Article 8 ECHR was adopted as a classic negative right, which provides the citizen protection from unlawful and arbitrary interference by the state with his private and family life, home and communication. The ECtHR, however, has gradually broadened its scope so that the right to privacy encroaches upon other provisions embodied in the Convention, includes rights and freedoms explicitly left out of the ECHR by the drafters of the Convention and functions as the main pillar on which the Court has built its practice of opening up the Convention for new rights and freedoms. Consequently, Article 8 ECHR has been transformed from a classic privacy right to a personality right, providing protection to the personal development of individuals. Apart from its theoretical significance, this shift might prove indispensable in the age of Big Data, as personality rights protect a different type of interest, which is far more easy to substantiate in the new technological paradigm than those associated with the right to privacy.

Download the article from SSRN at the link.

July 21, 2015 | Permalink

Recent Developments In Intellectual Property Law, 2014

W. Keith Robinson and David O. Taylor, both of Southern Methodist University School of Law are publishing Recent Developments in Intellectual Property Law — A 2014 Retrospective in the Santa Clara Computer and High Technology Law Journal (2015). Here is the abstract.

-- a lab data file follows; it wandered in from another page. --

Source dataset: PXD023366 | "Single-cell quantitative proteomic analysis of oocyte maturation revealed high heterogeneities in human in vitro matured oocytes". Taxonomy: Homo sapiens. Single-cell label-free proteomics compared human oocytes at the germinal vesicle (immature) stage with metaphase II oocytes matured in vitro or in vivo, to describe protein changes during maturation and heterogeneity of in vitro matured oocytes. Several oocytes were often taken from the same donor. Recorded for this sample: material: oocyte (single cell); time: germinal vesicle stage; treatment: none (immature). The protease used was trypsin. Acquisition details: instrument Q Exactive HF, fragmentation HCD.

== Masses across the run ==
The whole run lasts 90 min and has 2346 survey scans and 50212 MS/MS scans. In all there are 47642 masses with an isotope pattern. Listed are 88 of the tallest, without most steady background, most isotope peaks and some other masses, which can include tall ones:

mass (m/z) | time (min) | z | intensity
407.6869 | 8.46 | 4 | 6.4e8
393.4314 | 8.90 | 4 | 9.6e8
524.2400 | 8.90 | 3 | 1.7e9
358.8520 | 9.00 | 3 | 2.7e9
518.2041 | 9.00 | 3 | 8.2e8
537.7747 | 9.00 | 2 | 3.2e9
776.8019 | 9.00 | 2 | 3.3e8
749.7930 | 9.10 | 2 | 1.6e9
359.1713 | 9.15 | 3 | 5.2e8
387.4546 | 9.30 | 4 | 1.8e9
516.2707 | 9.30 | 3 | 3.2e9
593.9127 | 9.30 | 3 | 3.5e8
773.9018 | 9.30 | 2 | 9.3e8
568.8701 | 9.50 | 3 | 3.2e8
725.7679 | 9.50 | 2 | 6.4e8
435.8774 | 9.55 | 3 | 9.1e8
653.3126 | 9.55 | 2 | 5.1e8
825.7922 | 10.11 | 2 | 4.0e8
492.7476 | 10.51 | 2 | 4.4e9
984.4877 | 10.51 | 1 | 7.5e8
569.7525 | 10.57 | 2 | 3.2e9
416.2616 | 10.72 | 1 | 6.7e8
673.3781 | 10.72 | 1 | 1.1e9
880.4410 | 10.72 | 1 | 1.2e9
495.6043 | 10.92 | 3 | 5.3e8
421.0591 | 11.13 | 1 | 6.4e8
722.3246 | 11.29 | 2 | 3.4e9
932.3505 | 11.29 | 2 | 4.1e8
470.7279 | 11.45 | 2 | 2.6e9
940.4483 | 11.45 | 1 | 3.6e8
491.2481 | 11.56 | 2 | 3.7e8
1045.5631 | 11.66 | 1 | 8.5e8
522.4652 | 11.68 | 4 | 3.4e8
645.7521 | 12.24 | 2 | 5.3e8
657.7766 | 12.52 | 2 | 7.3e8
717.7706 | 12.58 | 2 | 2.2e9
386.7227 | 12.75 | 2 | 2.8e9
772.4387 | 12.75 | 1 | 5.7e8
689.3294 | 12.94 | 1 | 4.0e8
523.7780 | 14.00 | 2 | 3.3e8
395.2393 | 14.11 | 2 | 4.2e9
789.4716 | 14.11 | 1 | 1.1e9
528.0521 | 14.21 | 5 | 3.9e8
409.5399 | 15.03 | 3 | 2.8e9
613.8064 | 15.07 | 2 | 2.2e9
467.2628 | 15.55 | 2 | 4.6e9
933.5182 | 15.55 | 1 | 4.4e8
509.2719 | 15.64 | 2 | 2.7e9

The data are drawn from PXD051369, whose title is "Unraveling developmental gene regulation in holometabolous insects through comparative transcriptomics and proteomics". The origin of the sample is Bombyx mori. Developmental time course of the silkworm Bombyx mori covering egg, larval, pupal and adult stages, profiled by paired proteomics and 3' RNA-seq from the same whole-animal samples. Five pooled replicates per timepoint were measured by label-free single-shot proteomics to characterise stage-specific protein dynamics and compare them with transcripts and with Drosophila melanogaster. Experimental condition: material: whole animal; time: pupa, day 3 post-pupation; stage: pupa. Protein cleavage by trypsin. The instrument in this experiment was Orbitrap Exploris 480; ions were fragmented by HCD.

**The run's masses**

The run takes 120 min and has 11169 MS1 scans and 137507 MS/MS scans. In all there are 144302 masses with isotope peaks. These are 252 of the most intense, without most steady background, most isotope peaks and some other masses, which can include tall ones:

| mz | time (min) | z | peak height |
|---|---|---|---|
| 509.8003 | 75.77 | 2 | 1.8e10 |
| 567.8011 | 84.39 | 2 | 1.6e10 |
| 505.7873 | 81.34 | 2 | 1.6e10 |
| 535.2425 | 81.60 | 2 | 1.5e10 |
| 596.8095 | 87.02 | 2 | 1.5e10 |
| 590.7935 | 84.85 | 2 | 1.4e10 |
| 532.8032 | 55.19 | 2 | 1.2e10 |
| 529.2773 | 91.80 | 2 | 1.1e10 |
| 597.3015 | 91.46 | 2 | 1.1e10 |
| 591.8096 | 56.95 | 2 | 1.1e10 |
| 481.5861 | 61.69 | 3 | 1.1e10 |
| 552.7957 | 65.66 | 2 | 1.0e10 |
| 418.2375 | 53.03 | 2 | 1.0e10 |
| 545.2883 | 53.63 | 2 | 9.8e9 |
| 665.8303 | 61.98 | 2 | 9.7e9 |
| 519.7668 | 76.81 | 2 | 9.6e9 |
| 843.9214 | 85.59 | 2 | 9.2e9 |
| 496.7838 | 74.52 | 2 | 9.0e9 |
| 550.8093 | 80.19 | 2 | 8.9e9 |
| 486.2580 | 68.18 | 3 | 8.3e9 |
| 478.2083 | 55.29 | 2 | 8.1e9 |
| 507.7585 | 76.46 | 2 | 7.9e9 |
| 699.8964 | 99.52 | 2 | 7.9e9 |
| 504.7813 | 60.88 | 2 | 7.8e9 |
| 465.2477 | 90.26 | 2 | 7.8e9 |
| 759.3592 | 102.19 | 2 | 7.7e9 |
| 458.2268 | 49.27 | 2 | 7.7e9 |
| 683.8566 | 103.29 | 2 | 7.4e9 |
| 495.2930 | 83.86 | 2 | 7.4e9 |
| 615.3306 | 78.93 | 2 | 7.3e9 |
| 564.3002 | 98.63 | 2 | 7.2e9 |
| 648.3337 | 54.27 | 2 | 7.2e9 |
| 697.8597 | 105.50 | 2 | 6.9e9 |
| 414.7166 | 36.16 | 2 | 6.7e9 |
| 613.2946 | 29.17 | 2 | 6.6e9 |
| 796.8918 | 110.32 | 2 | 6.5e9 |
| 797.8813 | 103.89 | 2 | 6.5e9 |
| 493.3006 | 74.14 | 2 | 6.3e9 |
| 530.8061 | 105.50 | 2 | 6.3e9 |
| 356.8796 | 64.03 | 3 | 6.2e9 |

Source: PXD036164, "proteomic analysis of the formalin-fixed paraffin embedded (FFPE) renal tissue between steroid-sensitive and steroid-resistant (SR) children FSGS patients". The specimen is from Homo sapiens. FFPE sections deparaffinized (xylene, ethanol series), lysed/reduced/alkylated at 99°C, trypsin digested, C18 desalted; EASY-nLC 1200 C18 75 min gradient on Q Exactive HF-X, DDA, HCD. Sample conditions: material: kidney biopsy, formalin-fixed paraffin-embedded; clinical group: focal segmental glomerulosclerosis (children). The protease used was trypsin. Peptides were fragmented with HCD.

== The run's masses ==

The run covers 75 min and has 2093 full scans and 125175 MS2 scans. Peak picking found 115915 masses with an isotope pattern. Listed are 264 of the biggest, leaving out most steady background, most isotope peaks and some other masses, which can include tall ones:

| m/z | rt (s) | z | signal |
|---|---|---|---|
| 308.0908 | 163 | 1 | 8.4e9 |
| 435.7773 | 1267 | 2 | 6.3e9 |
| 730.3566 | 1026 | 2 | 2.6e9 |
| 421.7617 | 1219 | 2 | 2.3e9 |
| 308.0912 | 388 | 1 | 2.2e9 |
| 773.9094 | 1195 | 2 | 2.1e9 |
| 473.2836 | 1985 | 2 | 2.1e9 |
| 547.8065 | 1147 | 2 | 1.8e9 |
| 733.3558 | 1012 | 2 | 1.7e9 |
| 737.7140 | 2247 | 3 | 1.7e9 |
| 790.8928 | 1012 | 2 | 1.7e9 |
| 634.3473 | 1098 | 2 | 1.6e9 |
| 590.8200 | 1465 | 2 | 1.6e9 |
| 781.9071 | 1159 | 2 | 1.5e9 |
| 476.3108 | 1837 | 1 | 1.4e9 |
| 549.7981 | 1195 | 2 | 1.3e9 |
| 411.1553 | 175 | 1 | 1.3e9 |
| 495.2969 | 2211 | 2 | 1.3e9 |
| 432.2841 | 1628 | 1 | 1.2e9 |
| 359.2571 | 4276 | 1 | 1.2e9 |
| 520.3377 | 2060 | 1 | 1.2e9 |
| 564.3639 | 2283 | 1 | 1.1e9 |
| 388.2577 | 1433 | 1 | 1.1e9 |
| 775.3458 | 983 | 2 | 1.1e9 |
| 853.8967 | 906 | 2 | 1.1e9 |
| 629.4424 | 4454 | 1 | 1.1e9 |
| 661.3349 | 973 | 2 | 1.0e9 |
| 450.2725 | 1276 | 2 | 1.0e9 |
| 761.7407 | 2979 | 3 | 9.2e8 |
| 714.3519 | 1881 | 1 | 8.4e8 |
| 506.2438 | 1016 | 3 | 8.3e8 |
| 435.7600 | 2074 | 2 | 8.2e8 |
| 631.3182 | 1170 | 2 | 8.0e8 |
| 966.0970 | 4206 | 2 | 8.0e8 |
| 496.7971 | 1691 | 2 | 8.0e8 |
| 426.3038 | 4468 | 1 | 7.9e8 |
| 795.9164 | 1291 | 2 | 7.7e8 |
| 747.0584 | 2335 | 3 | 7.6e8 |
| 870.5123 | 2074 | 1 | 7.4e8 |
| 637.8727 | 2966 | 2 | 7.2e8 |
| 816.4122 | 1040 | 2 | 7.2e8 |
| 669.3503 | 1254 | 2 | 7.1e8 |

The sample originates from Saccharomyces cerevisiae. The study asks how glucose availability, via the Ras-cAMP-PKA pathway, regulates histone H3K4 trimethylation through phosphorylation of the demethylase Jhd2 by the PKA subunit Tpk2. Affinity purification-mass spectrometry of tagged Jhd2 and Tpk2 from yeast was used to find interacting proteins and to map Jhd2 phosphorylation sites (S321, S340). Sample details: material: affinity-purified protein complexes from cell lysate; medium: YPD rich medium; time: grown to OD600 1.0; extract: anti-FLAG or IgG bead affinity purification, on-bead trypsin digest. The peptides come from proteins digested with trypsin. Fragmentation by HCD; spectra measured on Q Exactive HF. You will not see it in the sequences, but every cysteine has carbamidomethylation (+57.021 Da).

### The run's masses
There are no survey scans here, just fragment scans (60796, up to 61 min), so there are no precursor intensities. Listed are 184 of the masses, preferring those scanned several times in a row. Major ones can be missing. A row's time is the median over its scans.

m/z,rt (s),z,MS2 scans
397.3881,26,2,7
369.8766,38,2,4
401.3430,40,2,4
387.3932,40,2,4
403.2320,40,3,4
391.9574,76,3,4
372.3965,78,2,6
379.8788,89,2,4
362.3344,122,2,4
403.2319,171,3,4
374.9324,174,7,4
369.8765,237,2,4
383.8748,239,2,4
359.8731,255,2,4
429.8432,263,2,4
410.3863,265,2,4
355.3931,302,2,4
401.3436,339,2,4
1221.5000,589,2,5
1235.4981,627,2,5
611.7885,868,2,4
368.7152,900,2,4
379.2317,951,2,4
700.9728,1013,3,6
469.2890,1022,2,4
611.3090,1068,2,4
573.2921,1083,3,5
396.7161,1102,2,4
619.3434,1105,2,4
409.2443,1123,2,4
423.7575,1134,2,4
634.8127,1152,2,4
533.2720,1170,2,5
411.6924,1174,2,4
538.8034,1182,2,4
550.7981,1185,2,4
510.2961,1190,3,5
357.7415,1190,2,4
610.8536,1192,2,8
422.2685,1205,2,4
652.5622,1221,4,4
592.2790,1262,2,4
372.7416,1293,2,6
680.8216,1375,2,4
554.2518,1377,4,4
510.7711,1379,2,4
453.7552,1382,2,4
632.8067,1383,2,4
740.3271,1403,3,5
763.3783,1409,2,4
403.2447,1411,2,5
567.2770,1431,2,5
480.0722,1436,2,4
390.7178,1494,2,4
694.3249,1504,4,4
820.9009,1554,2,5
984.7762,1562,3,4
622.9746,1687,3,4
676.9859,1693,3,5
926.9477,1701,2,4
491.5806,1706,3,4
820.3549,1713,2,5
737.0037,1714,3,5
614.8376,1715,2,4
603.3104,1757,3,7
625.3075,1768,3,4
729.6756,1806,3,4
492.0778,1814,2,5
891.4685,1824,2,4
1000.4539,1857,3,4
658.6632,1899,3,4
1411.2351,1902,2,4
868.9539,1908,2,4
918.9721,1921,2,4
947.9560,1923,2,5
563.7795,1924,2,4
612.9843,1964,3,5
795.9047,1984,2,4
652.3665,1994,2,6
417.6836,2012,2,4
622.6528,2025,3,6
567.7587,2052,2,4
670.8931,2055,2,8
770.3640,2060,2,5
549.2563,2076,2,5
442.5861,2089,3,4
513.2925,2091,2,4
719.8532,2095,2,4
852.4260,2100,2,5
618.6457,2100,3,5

The year 2014 was an eventful one for intellectual property law. Every branch of government affected intellectual property law in one way or another. The Supreme Court ruled on several important intellectual property law cases; federal and state legislatures contemplated and enacted various new statutes that changed the intellectual property law landscape; and the U.S. Patent and Trademark Office continued to implement new procedures governing the issuance and reconsideration of intellectual property rights. These events captured the consciousness of the American public and garnered significant media attention, more so than any year in recent memory. As these events proved, technological advancements will continue to test the limits of intellectual property law. Courts will seek to clarify and refine intellectual property laws where complexity and confusion persist. Lawmakers will attempt to create or refine laws that respond to social and market pressure. And agencies will work toward full implementation of all of the changes that courts and lawmakers mandate. In sum, these events show that intellectual property law is and will continue to be an exciting and complex field. This essay provides an overview of these events and considers their importance and immediate impact.
Download the essay from SSRN at the link.

July 21, 2015 | Permalink

Monday, July 20, 2015